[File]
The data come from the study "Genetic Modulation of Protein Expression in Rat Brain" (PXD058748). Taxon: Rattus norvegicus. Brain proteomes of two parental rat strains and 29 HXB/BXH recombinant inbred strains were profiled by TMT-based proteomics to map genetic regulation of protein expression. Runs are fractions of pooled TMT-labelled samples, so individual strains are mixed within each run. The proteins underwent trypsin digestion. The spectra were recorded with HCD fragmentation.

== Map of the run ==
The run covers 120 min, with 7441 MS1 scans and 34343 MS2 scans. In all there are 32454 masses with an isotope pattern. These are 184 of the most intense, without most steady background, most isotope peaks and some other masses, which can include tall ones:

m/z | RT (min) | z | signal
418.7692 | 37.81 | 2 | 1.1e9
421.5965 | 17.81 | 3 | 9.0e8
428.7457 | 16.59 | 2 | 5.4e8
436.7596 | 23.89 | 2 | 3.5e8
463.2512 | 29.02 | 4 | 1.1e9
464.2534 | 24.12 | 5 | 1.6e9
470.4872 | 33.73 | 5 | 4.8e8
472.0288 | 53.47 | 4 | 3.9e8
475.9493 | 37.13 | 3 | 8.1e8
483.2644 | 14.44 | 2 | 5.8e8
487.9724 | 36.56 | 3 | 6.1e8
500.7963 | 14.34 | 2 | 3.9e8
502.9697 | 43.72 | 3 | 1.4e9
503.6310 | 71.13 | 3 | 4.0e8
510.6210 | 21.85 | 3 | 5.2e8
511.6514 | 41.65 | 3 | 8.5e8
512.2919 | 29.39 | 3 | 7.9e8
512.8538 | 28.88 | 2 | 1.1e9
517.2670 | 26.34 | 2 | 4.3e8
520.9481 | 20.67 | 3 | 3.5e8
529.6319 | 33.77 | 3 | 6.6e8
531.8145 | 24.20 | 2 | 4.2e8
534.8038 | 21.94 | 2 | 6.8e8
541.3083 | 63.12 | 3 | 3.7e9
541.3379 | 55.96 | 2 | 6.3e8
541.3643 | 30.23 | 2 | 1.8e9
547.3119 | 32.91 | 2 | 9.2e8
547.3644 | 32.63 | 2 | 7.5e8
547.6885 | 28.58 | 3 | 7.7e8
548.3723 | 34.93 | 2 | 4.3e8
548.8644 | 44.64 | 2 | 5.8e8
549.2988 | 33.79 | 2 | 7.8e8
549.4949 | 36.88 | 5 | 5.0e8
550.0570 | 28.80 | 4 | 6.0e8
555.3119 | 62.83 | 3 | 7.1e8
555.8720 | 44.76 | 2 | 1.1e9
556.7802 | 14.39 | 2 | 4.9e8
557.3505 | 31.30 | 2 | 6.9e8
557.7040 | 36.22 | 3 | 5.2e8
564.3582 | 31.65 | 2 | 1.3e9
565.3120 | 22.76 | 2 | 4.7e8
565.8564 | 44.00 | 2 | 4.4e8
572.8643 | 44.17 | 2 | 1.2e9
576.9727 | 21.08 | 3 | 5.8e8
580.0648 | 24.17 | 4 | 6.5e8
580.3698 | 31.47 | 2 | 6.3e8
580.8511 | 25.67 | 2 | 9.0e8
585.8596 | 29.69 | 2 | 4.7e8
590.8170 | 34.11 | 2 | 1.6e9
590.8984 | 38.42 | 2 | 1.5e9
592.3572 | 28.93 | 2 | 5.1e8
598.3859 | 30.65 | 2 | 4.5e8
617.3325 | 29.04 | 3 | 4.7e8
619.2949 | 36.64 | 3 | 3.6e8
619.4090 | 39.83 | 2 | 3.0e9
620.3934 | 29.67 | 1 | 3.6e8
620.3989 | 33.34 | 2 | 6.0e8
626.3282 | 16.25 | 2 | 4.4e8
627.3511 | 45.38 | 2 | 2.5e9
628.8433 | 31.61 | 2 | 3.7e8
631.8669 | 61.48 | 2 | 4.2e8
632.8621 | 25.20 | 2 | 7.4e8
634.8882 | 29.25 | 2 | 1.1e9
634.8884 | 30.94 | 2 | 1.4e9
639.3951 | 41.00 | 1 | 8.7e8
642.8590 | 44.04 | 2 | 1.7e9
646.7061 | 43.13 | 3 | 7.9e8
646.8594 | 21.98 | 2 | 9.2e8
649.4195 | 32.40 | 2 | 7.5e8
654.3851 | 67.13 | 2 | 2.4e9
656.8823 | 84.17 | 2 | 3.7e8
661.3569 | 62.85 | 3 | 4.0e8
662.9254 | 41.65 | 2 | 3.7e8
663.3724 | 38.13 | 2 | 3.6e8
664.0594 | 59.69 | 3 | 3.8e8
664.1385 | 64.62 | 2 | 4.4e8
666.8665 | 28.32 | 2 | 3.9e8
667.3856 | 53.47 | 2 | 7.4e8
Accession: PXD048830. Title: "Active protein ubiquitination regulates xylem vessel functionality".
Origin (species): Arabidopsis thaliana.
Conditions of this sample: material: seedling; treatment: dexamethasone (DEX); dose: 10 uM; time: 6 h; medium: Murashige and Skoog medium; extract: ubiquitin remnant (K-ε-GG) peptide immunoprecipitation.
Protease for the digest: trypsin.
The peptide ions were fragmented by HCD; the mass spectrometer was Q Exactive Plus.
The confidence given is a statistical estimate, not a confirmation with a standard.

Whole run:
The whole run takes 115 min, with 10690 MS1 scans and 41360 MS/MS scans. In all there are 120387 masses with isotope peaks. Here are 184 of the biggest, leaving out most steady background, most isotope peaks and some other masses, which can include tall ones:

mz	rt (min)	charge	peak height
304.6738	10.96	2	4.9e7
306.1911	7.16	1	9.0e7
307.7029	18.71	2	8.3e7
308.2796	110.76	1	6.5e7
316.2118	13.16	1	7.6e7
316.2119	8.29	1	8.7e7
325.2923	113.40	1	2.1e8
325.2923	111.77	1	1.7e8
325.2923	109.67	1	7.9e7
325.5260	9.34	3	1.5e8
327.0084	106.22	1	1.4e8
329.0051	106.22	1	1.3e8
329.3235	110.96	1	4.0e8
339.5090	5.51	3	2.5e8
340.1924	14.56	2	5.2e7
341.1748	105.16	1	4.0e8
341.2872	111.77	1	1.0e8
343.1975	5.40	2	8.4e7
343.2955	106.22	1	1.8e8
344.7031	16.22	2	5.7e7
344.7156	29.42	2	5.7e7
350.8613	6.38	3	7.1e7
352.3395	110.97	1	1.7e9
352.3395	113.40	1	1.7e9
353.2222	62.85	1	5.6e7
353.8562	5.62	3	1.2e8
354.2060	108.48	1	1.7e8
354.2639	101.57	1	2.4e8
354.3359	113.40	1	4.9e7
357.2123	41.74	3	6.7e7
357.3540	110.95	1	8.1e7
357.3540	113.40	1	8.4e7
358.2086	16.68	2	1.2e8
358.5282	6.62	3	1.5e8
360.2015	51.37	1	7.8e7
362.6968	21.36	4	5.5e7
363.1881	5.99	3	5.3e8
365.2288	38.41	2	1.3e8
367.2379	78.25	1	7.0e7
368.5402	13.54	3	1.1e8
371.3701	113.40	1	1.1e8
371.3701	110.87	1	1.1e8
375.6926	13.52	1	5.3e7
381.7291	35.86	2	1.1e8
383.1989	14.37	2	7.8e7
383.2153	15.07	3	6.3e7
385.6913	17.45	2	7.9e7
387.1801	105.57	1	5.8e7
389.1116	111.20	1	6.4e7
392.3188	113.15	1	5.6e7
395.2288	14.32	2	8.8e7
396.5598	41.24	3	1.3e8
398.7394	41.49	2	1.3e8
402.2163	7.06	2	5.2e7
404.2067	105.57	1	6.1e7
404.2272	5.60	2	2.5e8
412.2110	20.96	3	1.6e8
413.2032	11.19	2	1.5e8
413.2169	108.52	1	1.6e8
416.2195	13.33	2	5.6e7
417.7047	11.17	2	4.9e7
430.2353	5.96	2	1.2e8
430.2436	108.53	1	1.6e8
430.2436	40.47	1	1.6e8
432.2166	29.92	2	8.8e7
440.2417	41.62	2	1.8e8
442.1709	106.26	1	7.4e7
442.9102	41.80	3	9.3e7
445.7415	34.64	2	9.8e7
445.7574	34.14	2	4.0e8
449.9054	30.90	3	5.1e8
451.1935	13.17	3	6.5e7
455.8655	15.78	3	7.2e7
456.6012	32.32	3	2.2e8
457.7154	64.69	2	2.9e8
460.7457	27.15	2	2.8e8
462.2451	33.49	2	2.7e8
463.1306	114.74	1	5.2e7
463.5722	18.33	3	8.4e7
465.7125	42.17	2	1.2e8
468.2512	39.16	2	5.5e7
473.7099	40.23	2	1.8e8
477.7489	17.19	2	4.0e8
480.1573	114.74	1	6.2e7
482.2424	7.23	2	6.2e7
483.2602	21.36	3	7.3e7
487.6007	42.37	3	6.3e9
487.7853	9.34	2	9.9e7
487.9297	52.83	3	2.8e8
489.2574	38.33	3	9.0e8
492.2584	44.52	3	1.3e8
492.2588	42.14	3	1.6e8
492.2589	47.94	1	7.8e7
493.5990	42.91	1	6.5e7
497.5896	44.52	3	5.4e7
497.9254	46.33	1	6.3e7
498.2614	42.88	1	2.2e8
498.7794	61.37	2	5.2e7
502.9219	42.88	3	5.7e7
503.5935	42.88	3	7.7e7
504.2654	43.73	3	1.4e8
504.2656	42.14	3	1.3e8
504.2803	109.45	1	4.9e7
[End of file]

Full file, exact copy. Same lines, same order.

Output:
The data come from the study "Genetic Modulation of Protein Expression in Rat Brain" (PXD058748). Taxon: Rattus norvegicus. Brain proteomes of two parental rat strains and 29 HXB/BXH recombinant inbred strains were profiled by TMT-based proteomics to map genetic regulation of protein expression. Runs are fractions of pooled TMT-labelled samples, so individual strains are mixed within each run. The proteins underwent trypsin digestion. The spectra were recorded with HCD fragmentation.

== Map of the run ==
The run covers 120 min, with 7441 MS1 scans and 34343 MS2 scans. In all there are 32454 masses with an isotope pattern. These are 184 of the most intense, without most steady background, most isotope peaks and some other masses, which can include tall ones:

m/z | RT (min) | z | signal
418.7692 | 37.81 | 2 | 1.1e9
421.5965 | 17.81 | 3 | 9.0e8
428.7457 | 16.59 | 2 | 5.4e8
436.7596 | 23.89 | 2 | 3.5e8
463.2512 | 29.02 | 4 | 1.1e9
464.2534 | 24.12 | 5 | 1.6e9
470.4872 | 33.73 | 5 | 4.8e8
472.0288 | 53.47 | 4 | 3.9e8
475.9493 | 37.13 | 3 | 8.1e8
483.2644 | 14.44 | 2 | 5.8e8
487.9724 | 36.56 | 3 | 6.1e8
500.7963 | 14.34 | 2 | 3.9e8
502.9697 | 43.72 | 3 | 1.4e9
503.6310 | 71.13 | 3 | 4.0e8
510.6210 | 21.85 | 3 | 5.2e8
511.6514 | 41.65 | 3 | 8.5e8
512.2919 | 29.39 | 3 | 7.9e8
512.8538 | 28.88 | 2 | 1.1e9
517.2670 | 26.34 | 2 | 4.3e8
520.9481 | 20.67 | 3 | 3.5e8
529.6319 | 33.77 | 3 | 6.6e8
531.8145 | 24.20 | 2 | 4.2e8
534.8038 | 21.94 | 2 | 6.8e8
541.3083 | 63.12 | 3 | 3.7e9
541.3379 | 55.96 | 2 | 6.3e8
541.3643 | 30.23 | 2 | 1.8e9
547.3119 | 32.91 | 2 | 9.2e8
547.3644 | 32.63 | 2 | 7.5e8
547.6885 | 28.58 | 3 | 7.7e8
548.3723 | 34.93 | 2 | 4.3e8
548.8644 | 44.64 | 2 | 5.8e8
549.2988 | 33.79 | 2 | 7.8e8
549.4949 | 36.88 | 5 | 5.0e8
550.0570 | 28.80 | 4 | 6.0e8
555.3119 | 62.83 | 3 | 7.1e8
555.8720 | 44.76 | 2 | 1.1e9
556.7802 | 14.39 | 2 | 4.9e8
557.3505 | 31.30 | 2 | 6.9e8
557.7040 | 36.22 | 3 | 5.2e8
564.3582 | 31.65 | 2 | 1.3e9
565.3120 | 22.76 | 2 | 4.7e8
565.8564 | 44.00 | 2 | 4.4e8
572.8643 | 44.17 | 2 | 1.2e9
576.9727 | 21.08 | 3 | 5.8e8
580.0648 | 24.17 | 4 | 6.5e8
580.3698 | 31.47 | 2 | 6.3e8
580.8511 | 25.67 | 2 | 9.0e8
585.8596 | 29.69 | 2 | 4.7e8
590.8170 | 34.11 | 2 | 1.6e9
590.8984 | 38.42 | 2 | 1.5e9
592.3572 | 28.93 | 2 | 5.1e8
598.3859 | 30.65 | 2 | 4.5e8
617.3325 | 29.04 | 3 | 4.7e8
619.2949 | 36.64 | 3 | 3.6e8
619.4090 | 39.83 | 2 | 3.0e9
620.3934 | 29.67 | 1 | 3.6e8
620.3989 | 33.34 | 2 | 6.0e8
626.3282 | 16.25 | 2 | 4.4e8
627.3511 | 45.38 | 2 | 2.5e9
628.8433 | 31.61 | 2 | 3.7e8
631.8669 | 61.48 | 2 | 4.2e8
632.8621 | 25.20 | 2 | 7.4e8
634.8882 | 29.25 | 2 | 1.1e9
634.8884 | 30.94 | 2 | 1.4e9
639.3951 | 41.00 | 1 | 8.7e8
642.8590 | 44.04 | 2 | 1.7e9
646.7061 | 43.13 | 3 | 7.9e8
646.8594 | 21.98 | 2 | 9.2e8
649.4195 | 32.40 | 2 | 7.5e8
654.3851 | 67.13 | 2 | 2.4e9
656.8823 | 84.17 | 2 | 3.7e8
661.3569 | 62.85 | 3 | 4.0e8
662.9254 | 41.65 | 2 | 3.7e8
663.3724 | 38.13 | 2 | 3.6e8
664.0594 | 59.69 | 3 | 3.8e8
664.1385 | 64.62 | 2 | 4.4e8
666.8665 | 28.32 | 2 | 3.9e8
667.3856 | 53.47 | 2 | 7.4e8
Accession: PXD048830. Title: "Active protein ubiquitination regulates xylem vessel functionality".
Origin (species): Arabidopsis thaliana.
Conditions of this sample: material: seedling; treatment: dexamethasone (DEX); dose: 10 uM; time: 6 h; medium: Murashige and Skoog medium; extract: ubiquitin remnant (K-ε-GG) peptide immunoprecipitation.
Protease for the digest: trypsin.
The peptide ions were fragmented by HCD; the mass spectrometer was Q Exactive Plus.
The confidence given is a statistical estimate, not a confirmation with a standard.

Whole run:
The whole run takes 115 min, with 10690 MS1 scans and 41360 MS/MS scans. In all there are 120387 masses with isotope peaks. Here are 184 of the biggest, leaving out most steady background, most isotope peaks and some other masses, which can include tall ones:

mz	rt (min)	charge	peak height
304.6738	10.96	2	4.9e7
306.1911	7.16	1	9.0e7
307.7029	18.71	2	8.3e7
308.2796	110.76	1	6.5e7
316.2118	13.16	1	7.6e7
316.2119	8.29	1	8.7e7
325.2923	113.40	1	2.1e8
325.2923	111.77	1	1.7e8
325.2923	109.67	1	7.9e7
325.5260	9.34	3	1.5e8
327.0084	106.22	1	1.4e8
329.0051	106.22	1	1.3e8
329.3235	110.96	1	4.0e8
339.5090	5.51	3	2.5e8
340.1924	14.56	2	5.2e7
341.1748	105.16	1	4.0e8
341.2872	111.77	1	1.0e8
343.1975	5.40	2	8.4e7
343.2955	106.22	1	1.8e8
344.7031	16.22	2	5.7e7
344.7156	29.42	2	5.7e7
350.8613	6.38	3	7.1e7
352.3395	110.97	1	1.7e9
352.3395	113.40	1	1.7e9
353.2222	62.85	1	5.6e7
353.8562	5.62	3	1.2e8
354.2060	108.48	1	1.7e8
354.2639	101.57	1	2.4e8
354.3359	113.40	1	4.9e7
357.2123	41.74	3	6.7e7
357.3540	110.95	1	8.1e7
357.3540	113.40	1	8.4e7
358.2086	16.68	2	1.2e8
358.5282	6.62	3	1.5e8
360.2015	51.37	1	7.8e7
362.6968	21.36	4	5.5e7
363.1881	5.99	3	5.3e8
365.2288	38.41	2	1.3e8
367.2379	78.25	1	7.0e7
368.5402	13.54	3	1.1e8
371.3701	113.40	1	1.1e8
371.3701	110.87	1	1.1e8
375.6926	13.52	1	5.3e7
381.7291	35.86	2	1.1e8
383.1989	14.37	2	7.8e7
383.2153	15.07	3	6.3e7
385.6913	17.45	2	7.9e7
387.1801	105.57	1	5.8e7
389.1116	111.20	1	6.4e7
392.3188	113.15	1	5.6e7
395.2288	14.32	2	8.8e7
396.5598	41.24	3	1.3e8
398.7394	41.49	2	1.3e8
402.2163	7.06	2	5.2e7
404.2067	105.57	1	6.1e7
404.2272	5.60	2	2.5e8
412.2110	20.96	3	1.6e8
413.2032	11.19	2	1.5e8
413.2169	108.52	1	1.6e8
416.2195	13.33	2	5.6e7
417.7047	11.17	2	4.9e7
430.2353	5.96	2	1.2e8
430.2436	108.53	1	1.6e8
430.2436	40.47	1	1.6e8
432.2166	29.92	2	8.8e7
440.2417	41.62	2	1.8e8
442.1709	106.26	1	7.4e7
442.9102	41.80	3	9.3e7
445.7415	34.64	2	9.8e7
445.7574	34.14	2	4.0e8
449.9054	30.90	3	5.1e8
451.1935	13.17	3	6.5e7
455.8655	15.78	3	7.2e7
456.6012	32.32	3	2.2e8
457.7154	64.69	2	2.9e8
460.7457	27.15	2	2.8e8
462.2451	33.49	2	2.7e8
463.1306	114.74	1	5.2e7
463.5722	18.33	3	8.4e7
465.7125	42.17	2	1.2e8
468.2512	39.16	2	5.5e7
473.7099	40.23	2	1.8e8
477.7489	17.19	2	4.0e8
480.1573	114.74	1	6.2e7
482.2424	7.23	2	6.2e7
483.2602	21.36	3	7.3e7
487.6007	42.37	3	6.3e9
487.7853	9.34	2	9.9e7
487.9297	52.83	3	2.8e8
489.2574	38.33	3	9.0e8
492.2584	44.52	3	1.3e8
492.2588	42.14	3	1.6e8
492.2589	47.94	1	7.8e7
493.5990	42.91	1	6.5e7
497.5896	44.52	3	5.4e7
497.9254	46.33	1	6.3e7
498.2614	42.88	1	2.2e8
498.7794	61.37	2	5.2e7
502.9219	42.88	3	5.7e7
503.5935	42.88	3	7.7e7
504.2654	43.73	3	1.4e8
504.2656	42.14	3	1.3e8
504.2803	109.45	1	4.9e7